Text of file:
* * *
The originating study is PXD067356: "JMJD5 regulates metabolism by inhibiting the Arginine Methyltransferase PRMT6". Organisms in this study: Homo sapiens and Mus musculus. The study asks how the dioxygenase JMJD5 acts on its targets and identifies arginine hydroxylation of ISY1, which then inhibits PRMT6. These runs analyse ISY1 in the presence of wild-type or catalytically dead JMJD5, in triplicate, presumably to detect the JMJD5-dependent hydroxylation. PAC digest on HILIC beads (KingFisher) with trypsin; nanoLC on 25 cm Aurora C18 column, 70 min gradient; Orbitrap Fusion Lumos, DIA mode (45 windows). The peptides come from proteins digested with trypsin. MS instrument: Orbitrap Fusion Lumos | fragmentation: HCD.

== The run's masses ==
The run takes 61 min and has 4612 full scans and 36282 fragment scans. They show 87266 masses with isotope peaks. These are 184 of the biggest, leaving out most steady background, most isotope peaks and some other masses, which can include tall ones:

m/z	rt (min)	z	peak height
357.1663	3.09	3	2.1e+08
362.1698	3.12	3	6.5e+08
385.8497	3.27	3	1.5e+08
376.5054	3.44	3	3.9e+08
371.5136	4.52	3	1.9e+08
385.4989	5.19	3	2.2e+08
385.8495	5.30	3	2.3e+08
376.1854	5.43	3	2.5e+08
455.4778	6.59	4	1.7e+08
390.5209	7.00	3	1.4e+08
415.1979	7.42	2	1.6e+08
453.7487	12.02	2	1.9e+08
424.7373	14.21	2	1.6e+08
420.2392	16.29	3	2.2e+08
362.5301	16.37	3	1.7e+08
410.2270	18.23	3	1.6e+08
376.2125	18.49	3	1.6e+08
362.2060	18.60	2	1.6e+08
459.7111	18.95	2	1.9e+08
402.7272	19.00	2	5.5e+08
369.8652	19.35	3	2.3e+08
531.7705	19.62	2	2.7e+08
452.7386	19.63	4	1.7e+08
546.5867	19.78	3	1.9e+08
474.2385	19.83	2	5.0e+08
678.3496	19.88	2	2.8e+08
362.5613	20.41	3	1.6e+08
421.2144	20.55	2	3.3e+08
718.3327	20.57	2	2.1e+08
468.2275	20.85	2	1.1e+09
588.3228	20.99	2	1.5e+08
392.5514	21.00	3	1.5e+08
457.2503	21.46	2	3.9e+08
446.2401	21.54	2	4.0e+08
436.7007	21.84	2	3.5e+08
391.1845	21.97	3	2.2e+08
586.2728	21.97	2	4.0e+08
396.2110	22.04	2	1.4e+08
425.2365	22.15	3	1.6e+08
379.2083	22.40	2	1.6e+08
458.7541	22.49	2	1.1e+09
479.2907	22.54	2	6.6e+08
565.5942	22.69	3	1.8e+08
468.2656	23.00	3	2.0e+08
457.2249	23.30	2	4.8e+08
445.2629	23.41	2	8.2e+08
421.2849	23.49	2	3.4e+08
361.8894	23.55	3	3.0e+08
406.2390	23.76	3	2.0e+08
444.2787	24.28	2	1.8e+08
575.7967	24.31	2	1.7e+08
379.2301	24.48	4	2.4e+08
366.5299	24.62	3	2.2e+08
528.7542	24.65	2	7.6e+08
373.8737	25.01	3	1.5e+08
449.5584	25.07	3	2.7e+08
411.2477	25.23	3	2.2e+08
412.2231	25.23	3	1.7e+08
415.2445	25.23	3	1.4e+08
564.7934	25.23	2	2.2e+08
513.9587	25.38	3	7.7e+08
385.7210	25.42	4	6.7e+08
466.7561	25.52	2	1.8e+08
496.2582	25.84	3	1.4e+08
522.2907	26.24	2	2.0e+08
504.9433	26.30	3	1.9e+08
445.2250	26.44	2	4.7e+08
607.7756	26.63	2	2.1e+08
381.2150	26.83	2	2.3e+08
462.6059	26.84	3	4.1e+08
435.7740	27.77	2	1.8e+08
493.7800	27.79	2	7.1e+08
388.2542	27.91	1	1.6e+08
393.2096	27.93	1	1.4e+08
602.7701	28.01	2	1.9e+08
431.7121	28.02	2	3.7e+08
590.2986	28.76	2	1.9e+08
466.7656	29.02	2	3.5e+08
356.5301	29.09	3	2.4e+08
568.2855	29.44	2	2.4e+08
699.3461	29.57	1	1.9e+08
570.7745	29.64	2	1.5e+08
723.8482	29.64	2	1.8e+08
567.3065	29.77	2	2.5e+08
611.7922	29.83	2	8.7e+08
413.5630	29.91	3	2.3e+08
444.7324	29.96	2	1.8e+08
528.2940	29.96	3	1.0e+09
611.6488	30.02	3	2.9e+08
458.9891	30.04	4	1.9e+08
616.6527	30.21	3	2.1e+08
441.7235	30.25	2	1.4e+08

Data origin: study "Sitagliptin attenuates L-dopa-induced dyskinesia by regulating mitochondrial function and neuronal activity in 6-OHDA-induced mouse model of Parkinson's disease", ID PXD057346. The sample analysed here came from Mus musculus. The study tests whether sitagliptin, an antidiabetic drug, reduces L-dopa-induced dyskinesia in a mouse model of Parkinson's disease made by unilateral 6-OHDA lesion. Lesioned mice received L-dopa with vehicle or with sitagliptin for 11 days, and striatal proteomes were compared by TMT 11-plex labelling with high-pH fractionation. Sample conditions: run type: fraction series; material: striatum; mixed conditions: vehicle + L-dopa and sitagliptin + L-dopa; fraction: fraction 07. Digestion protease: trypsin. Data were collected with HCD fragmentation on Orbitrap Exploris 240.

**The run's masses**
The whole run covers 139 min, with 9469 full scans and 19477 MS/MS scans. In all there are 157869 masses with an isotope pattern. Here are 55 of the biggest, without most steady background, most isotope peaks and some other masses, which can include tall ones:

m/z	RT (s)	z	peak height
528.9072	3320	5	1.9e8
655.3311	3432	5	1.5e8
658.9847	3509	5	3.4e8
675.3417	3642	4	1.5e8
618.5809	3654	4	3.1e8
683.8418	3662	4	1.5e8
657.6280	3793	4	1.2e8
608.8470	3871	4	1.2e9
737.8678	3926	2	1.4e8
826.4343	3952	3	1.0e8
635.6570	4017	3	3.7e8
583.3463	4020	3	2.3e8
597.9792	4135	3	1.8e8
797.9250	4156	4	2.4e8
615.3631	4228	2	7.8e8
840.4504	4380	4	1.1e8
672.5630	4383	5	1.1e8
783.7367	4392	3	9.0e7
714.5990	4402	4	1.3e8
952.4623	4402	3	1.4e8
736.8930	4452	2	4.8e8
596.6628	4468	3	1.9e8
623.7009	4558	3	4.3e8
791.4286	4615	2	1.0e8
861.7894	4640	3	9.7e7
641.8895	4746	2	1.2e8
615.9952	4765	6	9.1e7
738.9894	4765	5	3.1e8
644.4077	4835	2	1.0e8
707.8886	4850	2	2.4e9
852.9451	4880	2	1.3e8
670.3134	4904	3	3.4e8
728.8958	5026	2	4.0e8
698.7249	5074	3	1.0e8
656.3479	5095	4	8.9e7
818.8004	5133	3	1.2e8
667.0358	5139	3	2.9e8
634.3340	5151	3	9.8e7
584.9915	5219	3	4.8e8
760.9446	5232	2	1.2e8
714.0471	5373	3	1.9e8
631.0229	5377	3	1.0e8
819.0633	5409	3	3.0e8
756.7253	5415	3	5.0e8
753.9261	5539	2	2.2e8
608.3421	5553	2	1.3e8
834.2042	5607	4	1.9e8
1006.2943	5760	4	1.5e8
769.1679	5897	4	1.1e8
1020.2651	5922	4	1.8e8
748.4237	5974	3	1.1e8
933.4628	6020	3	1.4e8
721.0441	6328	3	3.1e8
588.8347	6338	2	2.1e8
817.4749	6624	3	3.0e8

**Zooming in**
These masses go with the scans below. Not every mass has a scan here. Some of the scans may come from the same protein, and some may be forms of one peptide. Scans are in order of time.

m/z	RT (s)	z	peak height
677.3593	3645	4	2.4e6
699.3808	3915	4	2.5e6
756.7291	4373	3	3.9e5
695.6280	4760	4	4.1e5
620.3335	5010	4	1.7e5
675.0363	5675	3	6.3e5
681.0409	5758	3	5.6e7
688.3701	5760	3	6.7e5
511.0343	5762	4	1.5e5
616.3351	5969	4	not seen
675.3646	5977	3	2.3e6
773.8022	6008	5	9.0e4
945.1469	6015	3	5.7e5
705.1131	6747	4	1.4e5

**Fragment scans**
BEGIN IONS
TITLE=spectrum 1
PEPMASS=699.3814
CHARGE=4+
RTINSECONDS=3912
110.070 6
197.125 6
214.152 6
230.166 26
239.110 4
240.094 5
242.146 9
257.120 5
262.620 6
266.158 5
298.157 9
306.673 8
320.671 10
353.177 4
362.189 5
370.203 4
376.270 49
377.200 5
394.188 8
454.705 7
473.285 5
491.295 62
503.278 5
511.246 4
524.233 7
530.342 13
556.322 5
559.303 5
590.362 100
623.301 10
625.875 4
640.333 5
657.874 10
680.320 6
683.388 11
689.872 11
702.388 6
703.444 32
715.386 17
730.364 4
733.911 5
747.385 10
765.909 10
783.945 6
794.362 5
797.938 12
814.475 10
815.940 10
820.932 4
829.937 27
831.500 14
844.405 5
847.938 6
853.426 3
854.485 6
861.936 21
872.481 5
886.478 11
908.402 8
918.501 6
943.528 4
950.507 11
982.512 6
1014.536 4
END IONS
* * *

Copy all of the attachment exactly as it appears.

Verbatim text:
The originating study is PXD067356: "JMJD5 regulates metabolism by inhibiting the Arginine Methyltransferase PRMT6". Organisms in this study: Homo sapiens and Mus musculus. The study asks how the dioxygenase JMJD5 acts on its targets and identifies arginine hydroxylation of ISY1, which then inhibits PRMT6. These runs analyse ISY1 in the presence of wild-type or catalytically dead JMJD5, in triplicate, presumably to detect the JMJD5-dependent hydroxylation. PAC digest on HILIC beads (KingFisher) with trypsin; nanoLC on 25 cm Aurora C18 column, 70 min gradient; Orbitrap Fusion Lumos, DIA mode (45 windows). The peptides come from proteins digested with trypsin. MS instrument: Orbitrap Fusion Lumos | fragmentation: HCD.

== The run's masses ==
The run takes 61 min and has 4612 full scans and 36282 fragment scans. They show 87266 masses with isotope peaks. These are 184 of the biggest, leaving out most steady background, most isotope peaks and some other masses, which can include tall ones:

m/z	rt (min)	z	peak height
357.1663	3.09	3	2.1e+08
362.1698	3.12	3	6.5e+08
385.8497	3.27	3	1.5e+08
376.5054	3.44	3	3.9e+08
371.5136	4.52	3	1.9e+08
385.4989	5.19	3	2.2e+08
385.8495	5.30	3	2.3e+08
376.1854	5.43	3	2.5e+08
455.4778	6.59	4	1.7e+08
390.5209	7.00	3	1.4e+08
415.1979	7.42	2	1.6e+08
453.7487	12.02	2	1.9e+08
424.7373	14.21	2	1.6e+08
420.2392	16.29	3	2.2e+08
362.5301	16.37	3	1.7e+08
410.2270	18.23	3	1.6e+08
376.2125	18.49	3	1.6e+08
362.2060	18.60	2	1.6e+08
459.7111	18.95	2	1.9e+08
402.7272	19.00	2	5.5e+08
369.8652	19.35	3	2.3e+08
531.7705	19.62	2	2.7e+08
452.7386	19.63	4	1.7e+08
546.5867	19.78	3	1.9e+08
474.2385	19.83	2	5.0e+08
678.3496	19.88	2	2.8e+08
362.5613	20.41	3	1.6e+08
421.2144	20.55	2	3.3e+08
718.3327	20.57	2	2.1e+08
468.2275	20.85	2	1.1e+09
588.3228	20.99	2	1.5e+08
392.5514	21.00	3	1.5e+08
457.2503	21.46	2	3.9e+08
446.2401	21.54	2	4.0e+08
436.7007	21.84	2	3.5e+08
391.1845	21.97	3	2.2e+08
586.2728	21.97	2	4.0e+08
396.2110	22.04	2	1.4e+08
425.2365	22.15	3	1.6e+08
379.2083	22.40	2	1.6e+08
458.7541	22.49	2	1.1e+09
479.2907	22.54	2	6.6e+08
565.5942	22.69	3	1.8e+08
468.2656	23.00	3	2.0e+08
457.2249	23.30	2	4.8e+08
445.2629	23.41	2	8.2e+08
421.2849	23.49	2	3.4e+08
361.8894	23.55	3	3.0e+08
406.2390	23.76	3	2.0e+08
444.2787	24.28	2	1.8e+08
575.7967	24.31	2	1.7e+08
379.2301	24.48	4	2.4e+08
366.5299	24.62	3	2.2e+08
528.7542	24.65	2	7.6e+08
373.8737	25.01	3	1.5e+08
449.5584	25.07	3	2.7e+08
411.2477	25.23	3	2.2e+08
412.2231	25.23	3	1.7e+08
415.2445	25.23	3	1.4e+08
564.7934	25.23	2	2.2e+08
513.9587	25.38	3	7.7e+08
385.7210	25.42	4	6.7e+08
466.7561	25.52	2	1.8e+08
496.2582	25.84	3	1.4e+08
522.2907	26.24	2	2.0e+08
504.9433	26.30	3	1.9e+08
445.2250	26.44	2	4.7e+08
607.7756	26.63	2	2.1e+08
381.2150	26.83	2	2.3e+08
462.6059	26.84	3	4.1e+08
435.7740	27.77	2	1.8e+08
493.7800	27.79	2	7.1e+08
388.2542	27.91	1	1.6e+08
393.2096	27.93	1	1.4e+08
602.7701	28.01	2	1.9e+08
431.7121	28.02	2	3.7e+08
590.2986	28.76	2	1.9e+08
466.7656	29.02	2	3.5e+08
356.5301	29.09	3	2.4e+08
568.2855	29.44	2	2.4e+08
699.3461	29.57	1	1.9e+08
570.7745	29.64	2	1.5e+08
723.8482	29.64	2	1.8e+08
567.3065	29.77	2	2.5e+08
611.7922	29.83	2	8.7e+08
413.5630	29.91	3	2.3e+08
444.7324	29.96	2	1.8e+08
528.2940	29.96	3	1.0e+09
611.6488	30.02	3	2.9e+08
458.9891	30.04	4	1.9e+08
616.6527	30.21	3	2.1e+08
441.7235	30.25	2	1.4e+08

Data origin: study "Sitagliptin attenuates L-dopa-induced dyskinesia by regulating mitochondrial function and neuronal activity in 6-OHDA-induced mouse model of Parkinson's disease", ID PXD057346. The sample analysed here came from Mus musculus. The study tests whether sitagliptin, an antidiabetic drug, reduces L-dopa-induced dyskinesia in a mouse model of Parkinson's disease made by unilateral 6-OHDA lesion. Lesioned mice received L-dopa with vehicle or with sitagliptin for 11 days, and striatal proteomes were compared by TMT 11-plex labelling with high-pH fractionation. Sample conditions: run type: fraction series; material: striatum; mixed conditions: vehicle + L-dopa and sitagliptin + L-dopa; fraction: fraction 07. Digestion protease: trypsin. Data were collected with HCD fragmentation on Orbitrap Exploris 240.

**The run's masses**
The whole run covers 139 min, with 9469 full scans and 19477 MS/MS scans. In all there are 157869 masses with an isotope pattern. Here are 55 of the biggest, without most steady background, most isotope peaks and some other masses, which can include tall ones:

m/z	RT (s)	z	peak height
528.9072	3320	5	1.9e8
655.3311	3432	5	1.5e8
658.9847	3509	5	3.4e8
675.3417	3642	4	1.5e8
618.5809	3654	4	3.1e8
683.8418	3662	4	1.5e8
657.6280	3793	4	1.2e8
608.8470	3871	4	1.2e9
737.8678	3926	2	1.4e8
826.4343	3952	3	1.0e8
635.6570	4017	3	3.7e8
583.3463	4020	3	2.3e8
597.9792	4135	3	1.8e8
797.9250	4156	4	2.4e8
615.3631	4228	2	7.8e8
840.4504	4380	4	1.1e8
672.5630	4383	5	1.1e8
783.7367	4392	3	9.0e7
714.5990	4402	4	1.3e8
952.4623	4402	3	1.4e8
736.8930	4452	2	4.8e8
596.6628	4468	3	1.9e8
623.7009	4558	3	4.3e8
791.4286	4615	2	1.0e8
861.7894	4640	3	9.7e7
641.8895	4746	2	1.2e8
615.9952	4765	6	9.1e7
738.9894	4765	5	3.1e8
644.4077	4835	2	1.0e8
707.8886	4850	2	2.4e9
852.9451	4880	2	1.3e8
670.3134	4904	3	3.4e8
728.8958	5026	2	4.0e8
698.7249	5074	3	1.0e8
656.3479	5095	4	8.9e7
818.8004	5133	3	1.2e8
667.0358	5139	3	2.9e8
634.3340	5151	3	9.8e7
584.9915	5219	3	4.8e8
760.9446	5232	2	1.2e8
714.0471	5373	3	1.9e8
631.0229	5377	3	1.0e8
819.0633	5409	3	3.0e8
756.7253	5415	3	5.0e8
753.9261	5539	2	2.2e8
608.3421	5553	2	1.3e8
834.2042	5607	4	1.9e8
1006.2943	5760	4	1.5e8
769.1679	5897	4	1.1e8
1020.2651	5922	4	1.8e8
748.4237	5974	3	1.1e8
933.4628	6020	3	1.4e8
721.0441	6328	3	3.1e8
588.8347	6338	2	2.1e8
817.4749	6624	3	3.0e8

**Zooming in**
These masses go with the scans below. Not every mass has a scan here. Some of the scans may come from the same protein, and some may be forms of one peptide. Scans are in order of time.

m/z	RT (s)	z	peak height
677.3593	3645	4	2.4e6
699.3808	3915	4	2.5e6
756.7291	4373	3	3.9e5
695.6280	4760	4	4.1e5
620.3335	5010	4	1.7e5
675.0363	5675	3	6.3e5
681.0409	5758	3	5.6e7
688.3701	5760	3	6.7e5
511.0343	5762	4	1.5e5
616.3351	5969	4	not seen
675.3646	5977	3	2.3e6
773.8022	6008	5	9.0e4
945.1469	6015	3	5.7e5
705.1131	6747	4	1.4e5

**Fragment scans**
BEGIN IONS
TITLE=spectrum 1
PEPMASS=699.3814
CHARGE=4+
RTINSECONDS=3912
110.070 6
197.125 6
214.152 6
230.166 26
239.110 4
240.094 5
242.146 9
257.120 5
262.620 6
266.158 5
298.157 9
306.673 8
320.671 10
353.177 4
362.189 5
370.203 4
376.270 49
377.200 5
394.188 8
454.705 7
473.285 5
491.295 62
503.278 5
511.246 4
524.233 7
530.342 13
556.322 5
559.303 5
590.362 100
623.301 10
625.875 4
640.333 5
657.874 10
680.320 6
683.388 11
689.872 11
702.388 6
703.444 32
715.386 17
730.364 4
733.911 5
747.385 10
765.909 10
783.945 6
794.362 5
797.938 12
814.475 10
815.940 10
820.932 4
829.937 27
831.500 14
844.405 5
847.938 6
853.426 3
854.485 6
861.936 21
872.481 5
886.478 11
908.402 8
918.501 6
943.528 4
950.507 11
982.512 6
1014.536 4
END IONS